"Baseline levels of plasma apelin were significantly lower in all heart failure patients as compared to normal, healthy subjects," said corresponding author Dr. Lian Ru Gao. "However, in patients who underwent cell transplantation, apelin increased significantly from three to 21 days post-transplantation. This increase in apelin was also followed by significant improvement in cardiac function."
In patients who received standard treatment, there was no increase in apelin.
According to the researchers, apelin, known to be a potent inotropic agent, was recently recognized as an important regulator of myocardial cell specification and heart development. In addition, reports that apelin concentration decreased with heart function impairment led the researchers to hypothesize that bone marrow transplantation might play a role in improving heart function by releasing apelin.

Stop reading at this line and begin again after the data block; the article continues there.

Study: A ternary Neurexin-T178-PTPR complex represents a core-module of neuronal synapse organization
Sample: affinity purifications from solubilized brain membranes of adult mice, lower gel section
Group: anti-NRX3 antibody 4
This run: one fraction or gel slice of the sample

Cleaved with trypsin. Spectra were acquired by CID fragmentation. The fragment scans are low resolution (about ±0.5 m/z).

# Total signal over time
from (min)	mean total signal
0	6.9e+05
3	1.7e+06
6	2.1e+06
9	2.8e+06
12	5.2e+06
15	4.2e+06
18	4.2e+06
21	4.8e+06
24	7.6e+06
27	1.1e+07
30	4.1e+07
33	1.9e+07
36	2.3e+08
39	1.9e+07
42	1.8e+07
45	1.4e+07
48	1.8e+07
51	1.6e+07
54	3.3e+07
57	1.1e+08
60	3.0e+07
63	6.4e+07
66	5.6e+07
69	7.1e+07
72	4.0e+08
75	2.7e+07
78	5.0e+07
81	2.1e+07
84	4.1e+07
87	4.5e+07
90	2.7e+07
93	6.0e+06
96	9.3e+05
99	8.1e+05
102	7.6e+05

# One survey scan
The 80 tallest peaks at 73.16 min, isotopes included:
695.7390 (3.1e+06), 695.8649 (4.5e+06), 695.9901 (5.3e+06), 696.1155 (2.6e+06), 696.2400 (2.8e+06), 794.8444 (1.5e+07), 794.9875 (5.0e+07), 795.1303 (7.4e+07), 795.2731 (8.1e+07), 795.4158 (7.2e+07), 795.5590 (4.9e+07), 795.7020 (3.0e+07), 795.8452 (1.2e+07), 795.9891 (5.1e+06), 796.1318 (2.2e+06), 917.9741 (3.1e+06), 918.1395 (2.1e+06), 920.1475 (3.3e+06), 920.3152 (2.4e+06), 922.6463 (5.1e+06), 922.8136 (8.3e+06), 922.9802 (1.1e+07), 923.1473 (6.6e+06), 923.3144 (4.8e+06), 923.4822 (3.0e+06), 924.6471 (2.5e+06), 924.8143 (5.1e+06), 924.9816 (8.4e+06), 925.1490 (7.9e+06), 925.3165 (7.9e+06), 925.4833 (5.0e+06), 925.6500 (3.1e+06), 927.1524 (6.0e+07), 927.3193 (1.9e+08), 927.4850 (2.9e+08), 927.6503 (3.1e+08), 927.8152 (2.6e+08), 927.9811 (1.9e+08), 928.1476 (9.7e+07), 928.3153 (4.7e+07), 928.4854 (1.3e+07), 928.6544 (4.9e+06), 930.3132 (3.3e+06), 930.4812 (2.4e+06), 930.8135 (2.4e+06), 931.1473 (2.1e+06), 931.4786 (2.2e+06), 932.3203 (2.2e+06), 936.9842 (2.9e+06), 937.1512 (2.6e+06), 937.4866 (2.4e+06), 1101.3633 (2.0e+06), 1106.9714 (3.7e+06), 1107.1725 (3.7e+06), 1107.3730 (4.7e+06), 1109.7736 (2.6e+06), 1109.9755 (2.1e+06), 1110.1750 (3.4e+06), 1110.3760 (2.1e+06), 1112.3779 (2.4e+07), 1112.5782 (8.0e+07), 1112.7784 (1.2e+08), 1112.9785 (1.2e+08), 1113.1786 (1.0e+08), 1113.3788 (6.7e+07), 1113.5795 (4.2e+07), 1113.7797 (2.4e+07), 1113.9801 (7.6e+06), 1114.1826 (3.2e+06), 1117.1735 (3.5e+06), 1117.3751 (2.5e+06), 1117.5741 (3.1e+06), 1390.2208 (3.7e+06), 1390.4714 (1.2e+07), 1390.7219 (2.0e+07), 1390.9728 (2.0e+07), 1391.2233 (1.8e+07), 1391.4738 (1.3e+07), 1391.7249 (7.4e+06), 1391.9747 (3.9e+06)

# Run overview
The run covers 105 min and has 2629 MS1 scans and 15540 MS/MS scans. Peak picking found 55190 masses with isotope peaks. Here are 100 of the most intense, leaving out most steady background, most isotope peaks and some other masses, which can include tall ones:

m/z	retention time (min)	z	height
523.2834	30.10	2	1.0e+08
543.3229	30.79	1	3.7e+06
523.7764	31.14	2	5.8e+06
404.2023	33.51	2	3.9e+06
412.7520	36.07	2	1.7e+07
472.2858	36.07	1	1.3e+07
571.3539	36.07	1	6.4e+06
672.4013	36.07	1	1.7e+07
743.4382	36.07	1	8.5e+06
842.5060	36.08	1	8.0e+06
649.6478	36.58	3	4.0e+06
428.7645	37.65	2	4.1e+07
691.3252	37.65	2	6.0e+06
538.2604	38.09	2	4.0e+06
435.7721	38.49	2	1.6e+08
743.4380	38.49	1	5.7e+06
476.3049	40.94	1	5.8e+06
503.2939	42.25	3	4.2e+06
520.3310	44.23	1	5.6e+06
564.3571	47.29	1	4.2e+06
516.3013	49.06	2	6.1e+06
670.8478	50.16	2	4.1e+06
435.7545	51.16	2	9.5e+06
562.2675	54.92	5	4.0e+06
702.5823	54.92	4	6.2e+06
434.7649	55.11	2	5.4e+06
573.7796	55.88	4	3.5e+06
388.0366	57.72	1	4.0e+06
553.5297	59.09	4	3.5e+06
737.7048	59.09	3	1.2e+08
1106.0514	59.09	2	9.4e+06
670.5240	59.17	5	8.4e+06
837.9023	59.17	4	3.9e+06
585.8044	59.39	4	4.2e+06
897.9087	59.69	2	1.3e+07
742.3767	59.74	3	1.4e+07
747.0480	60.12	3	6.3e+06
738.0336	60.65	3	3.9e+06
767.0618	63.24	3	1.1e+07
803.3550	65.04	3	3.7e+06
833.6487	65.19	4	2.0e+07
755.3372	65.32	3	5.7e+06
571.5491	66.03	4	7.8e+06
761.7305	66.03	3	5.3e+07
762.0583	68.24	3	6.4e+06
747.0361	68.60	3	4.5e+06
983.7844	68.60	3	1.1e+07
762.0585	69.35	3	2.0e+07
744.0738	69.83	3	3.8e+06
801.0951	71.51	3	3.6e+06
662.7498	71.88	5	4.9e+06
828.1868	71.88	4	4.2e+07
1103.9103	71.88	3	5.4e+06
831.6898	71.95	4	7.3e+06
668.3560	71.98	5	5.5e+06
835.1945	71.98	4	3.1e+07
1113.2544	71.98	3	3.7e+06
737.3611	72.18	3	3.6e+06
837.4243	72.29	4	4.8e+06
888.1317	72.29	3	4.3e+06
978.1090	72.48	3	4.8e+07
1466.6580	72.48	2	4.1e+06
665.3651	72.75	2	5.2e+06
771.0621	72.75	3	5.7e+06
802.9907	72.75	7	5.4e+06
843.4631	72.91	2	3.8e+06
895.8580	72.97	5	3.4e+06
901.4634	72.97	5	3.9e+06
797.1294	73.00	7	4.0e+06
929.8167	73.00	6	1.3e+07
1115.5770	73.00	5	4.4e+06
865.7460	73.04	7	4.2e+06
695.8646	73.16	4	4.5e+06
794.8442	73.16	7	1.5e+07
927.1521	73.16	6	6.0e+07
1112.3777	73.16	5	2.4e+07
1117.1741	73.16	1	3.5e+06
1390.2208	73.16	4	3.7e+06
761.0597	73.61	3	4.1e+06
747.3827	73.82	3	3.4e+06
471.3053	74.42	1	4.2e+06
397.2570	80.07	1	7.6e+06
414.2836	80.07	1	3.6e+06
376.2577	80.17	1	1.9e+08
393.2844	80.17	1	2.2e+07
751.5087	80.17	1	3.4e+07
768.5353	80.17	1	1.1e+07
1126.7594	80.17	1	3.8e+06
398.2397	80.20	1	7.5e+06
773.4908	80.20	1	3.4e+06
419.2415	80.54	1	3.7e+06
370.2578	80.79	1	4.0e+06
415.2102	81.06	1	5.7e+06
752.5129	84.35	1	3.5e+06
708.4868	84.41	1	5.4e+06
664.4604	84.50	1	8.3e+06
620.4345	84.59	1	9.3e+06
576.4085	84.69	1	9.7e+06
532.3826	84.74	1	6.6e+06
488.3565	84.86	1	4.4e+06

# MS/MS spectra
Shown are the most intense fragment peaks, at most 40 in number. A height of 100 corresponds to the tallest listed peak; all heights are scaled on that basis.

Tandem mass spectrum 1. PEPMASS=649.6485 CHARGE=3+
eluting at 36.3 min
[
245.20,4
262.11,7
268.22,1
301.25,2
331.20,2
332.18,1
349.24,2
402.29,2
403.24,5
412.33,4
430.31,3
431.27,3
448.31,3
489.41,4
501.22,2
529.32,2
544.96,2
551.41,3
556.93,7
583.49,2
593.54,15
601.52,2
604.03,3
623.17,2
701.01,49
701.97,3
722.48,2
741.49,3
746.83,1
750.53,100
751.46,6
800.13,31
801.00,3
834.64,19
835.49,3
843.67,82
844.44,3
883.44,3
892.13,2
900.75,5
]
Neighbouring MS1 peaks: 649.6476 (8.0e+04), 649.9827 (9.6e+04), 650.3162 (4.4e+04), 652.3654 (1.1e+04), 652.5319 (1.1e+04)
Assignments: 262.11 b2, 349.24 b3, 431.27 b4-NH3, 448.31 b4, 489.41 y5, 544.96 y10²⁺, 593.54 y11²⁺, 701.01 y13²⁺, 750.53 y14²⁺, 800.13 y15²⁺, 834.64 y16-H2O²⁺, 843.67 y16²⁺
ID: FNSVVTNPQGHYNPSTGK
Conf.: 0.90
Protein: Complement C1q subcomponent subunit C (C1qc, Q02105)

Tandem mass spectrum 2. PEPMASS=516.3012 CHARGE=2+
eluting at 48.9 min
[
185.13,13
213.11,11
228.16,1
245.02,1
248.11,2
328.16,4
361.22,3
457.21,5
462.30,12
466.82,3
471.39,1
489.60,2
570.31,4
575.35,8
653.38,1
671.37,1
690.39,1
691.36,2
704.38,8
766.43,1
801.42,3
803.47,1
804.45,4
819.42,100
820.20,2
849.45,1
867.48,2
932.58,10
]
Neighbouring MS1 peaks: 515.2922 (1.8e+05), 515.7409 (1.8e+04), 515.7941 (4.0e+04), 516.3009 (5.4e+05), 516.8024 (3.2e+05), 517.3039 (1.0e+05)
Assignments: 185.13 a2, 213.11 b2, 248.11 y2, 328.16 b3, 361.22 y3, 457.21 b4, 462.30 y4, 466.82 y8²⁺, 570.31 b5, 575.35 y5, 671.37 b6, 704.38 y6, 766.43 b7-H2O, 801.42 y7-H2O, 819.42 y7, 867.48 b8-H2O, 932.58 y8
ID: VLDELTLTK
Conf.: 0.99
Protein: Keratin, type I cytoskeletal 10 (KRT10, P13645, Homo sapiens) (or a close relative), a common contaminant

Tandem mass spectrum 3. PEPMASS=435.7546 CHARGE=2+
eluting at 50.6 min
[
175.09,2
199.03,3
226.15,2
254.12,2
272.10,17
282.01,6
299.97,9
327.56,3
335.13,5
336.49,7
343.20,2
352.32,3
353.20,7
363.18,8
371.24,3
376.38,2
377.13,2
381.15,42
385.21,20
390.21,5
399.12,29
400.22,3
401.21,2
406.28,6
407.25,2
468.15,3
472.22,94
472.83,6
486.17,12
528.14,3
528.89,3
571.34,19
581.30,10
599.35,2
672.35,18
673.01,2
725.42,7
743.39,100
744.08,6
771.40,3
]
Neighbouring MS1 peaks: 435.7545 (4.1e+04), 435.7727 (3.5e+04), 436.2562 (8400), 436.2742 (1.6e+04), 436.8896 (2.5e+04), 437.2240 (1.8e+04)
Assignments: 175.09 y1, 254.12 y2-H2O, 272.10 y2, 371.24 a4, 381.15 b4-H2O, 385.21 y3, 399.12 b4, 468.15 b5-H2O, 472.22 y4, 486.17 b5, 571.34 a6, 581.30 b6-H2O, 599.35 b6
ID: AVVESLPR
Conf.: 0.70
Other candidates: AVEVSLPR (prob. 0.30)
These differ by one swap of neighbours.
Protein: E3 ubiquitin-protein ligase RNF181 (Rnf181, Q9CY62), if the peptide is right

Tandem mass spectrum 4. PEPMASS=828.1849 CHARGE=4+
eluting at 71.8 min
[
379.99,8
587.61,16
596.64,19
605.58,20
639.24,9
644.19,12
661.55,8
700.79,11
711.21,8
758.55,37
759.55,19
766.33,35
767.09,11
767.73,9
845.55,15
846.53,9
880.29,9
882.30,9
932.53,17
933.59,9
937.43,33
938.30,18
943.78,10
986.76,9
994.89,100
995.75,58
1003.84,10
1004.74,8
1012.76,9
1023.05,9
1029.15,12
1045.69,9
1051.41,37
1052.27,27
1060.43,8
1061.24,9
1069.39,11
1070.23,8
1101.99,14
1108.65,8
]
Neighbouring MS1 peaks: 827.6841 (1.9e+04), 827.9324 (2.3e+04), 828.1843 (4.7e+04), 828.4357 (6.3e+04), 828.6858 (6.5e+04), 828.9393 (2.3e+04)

"Our objective was to assess how apelin plasma levels changed post-transplantation as well as to determine the relationship between increased apelin levels and heart function," added Dr. Gao.
Apelin levels increased in all patients who received BMMCs, and cardiac function improved as reflected by the relief of dyspnea and other measures, and so the researchers concluded that apelin signaling may play an important role in the heart function improvement observed after BMMC transplantation.
"Increased apelin levels may act as a paracrine mediator produced
|Contact: David Eve|
Cell Transplantation Center of Excellence for Aging and Brain Repair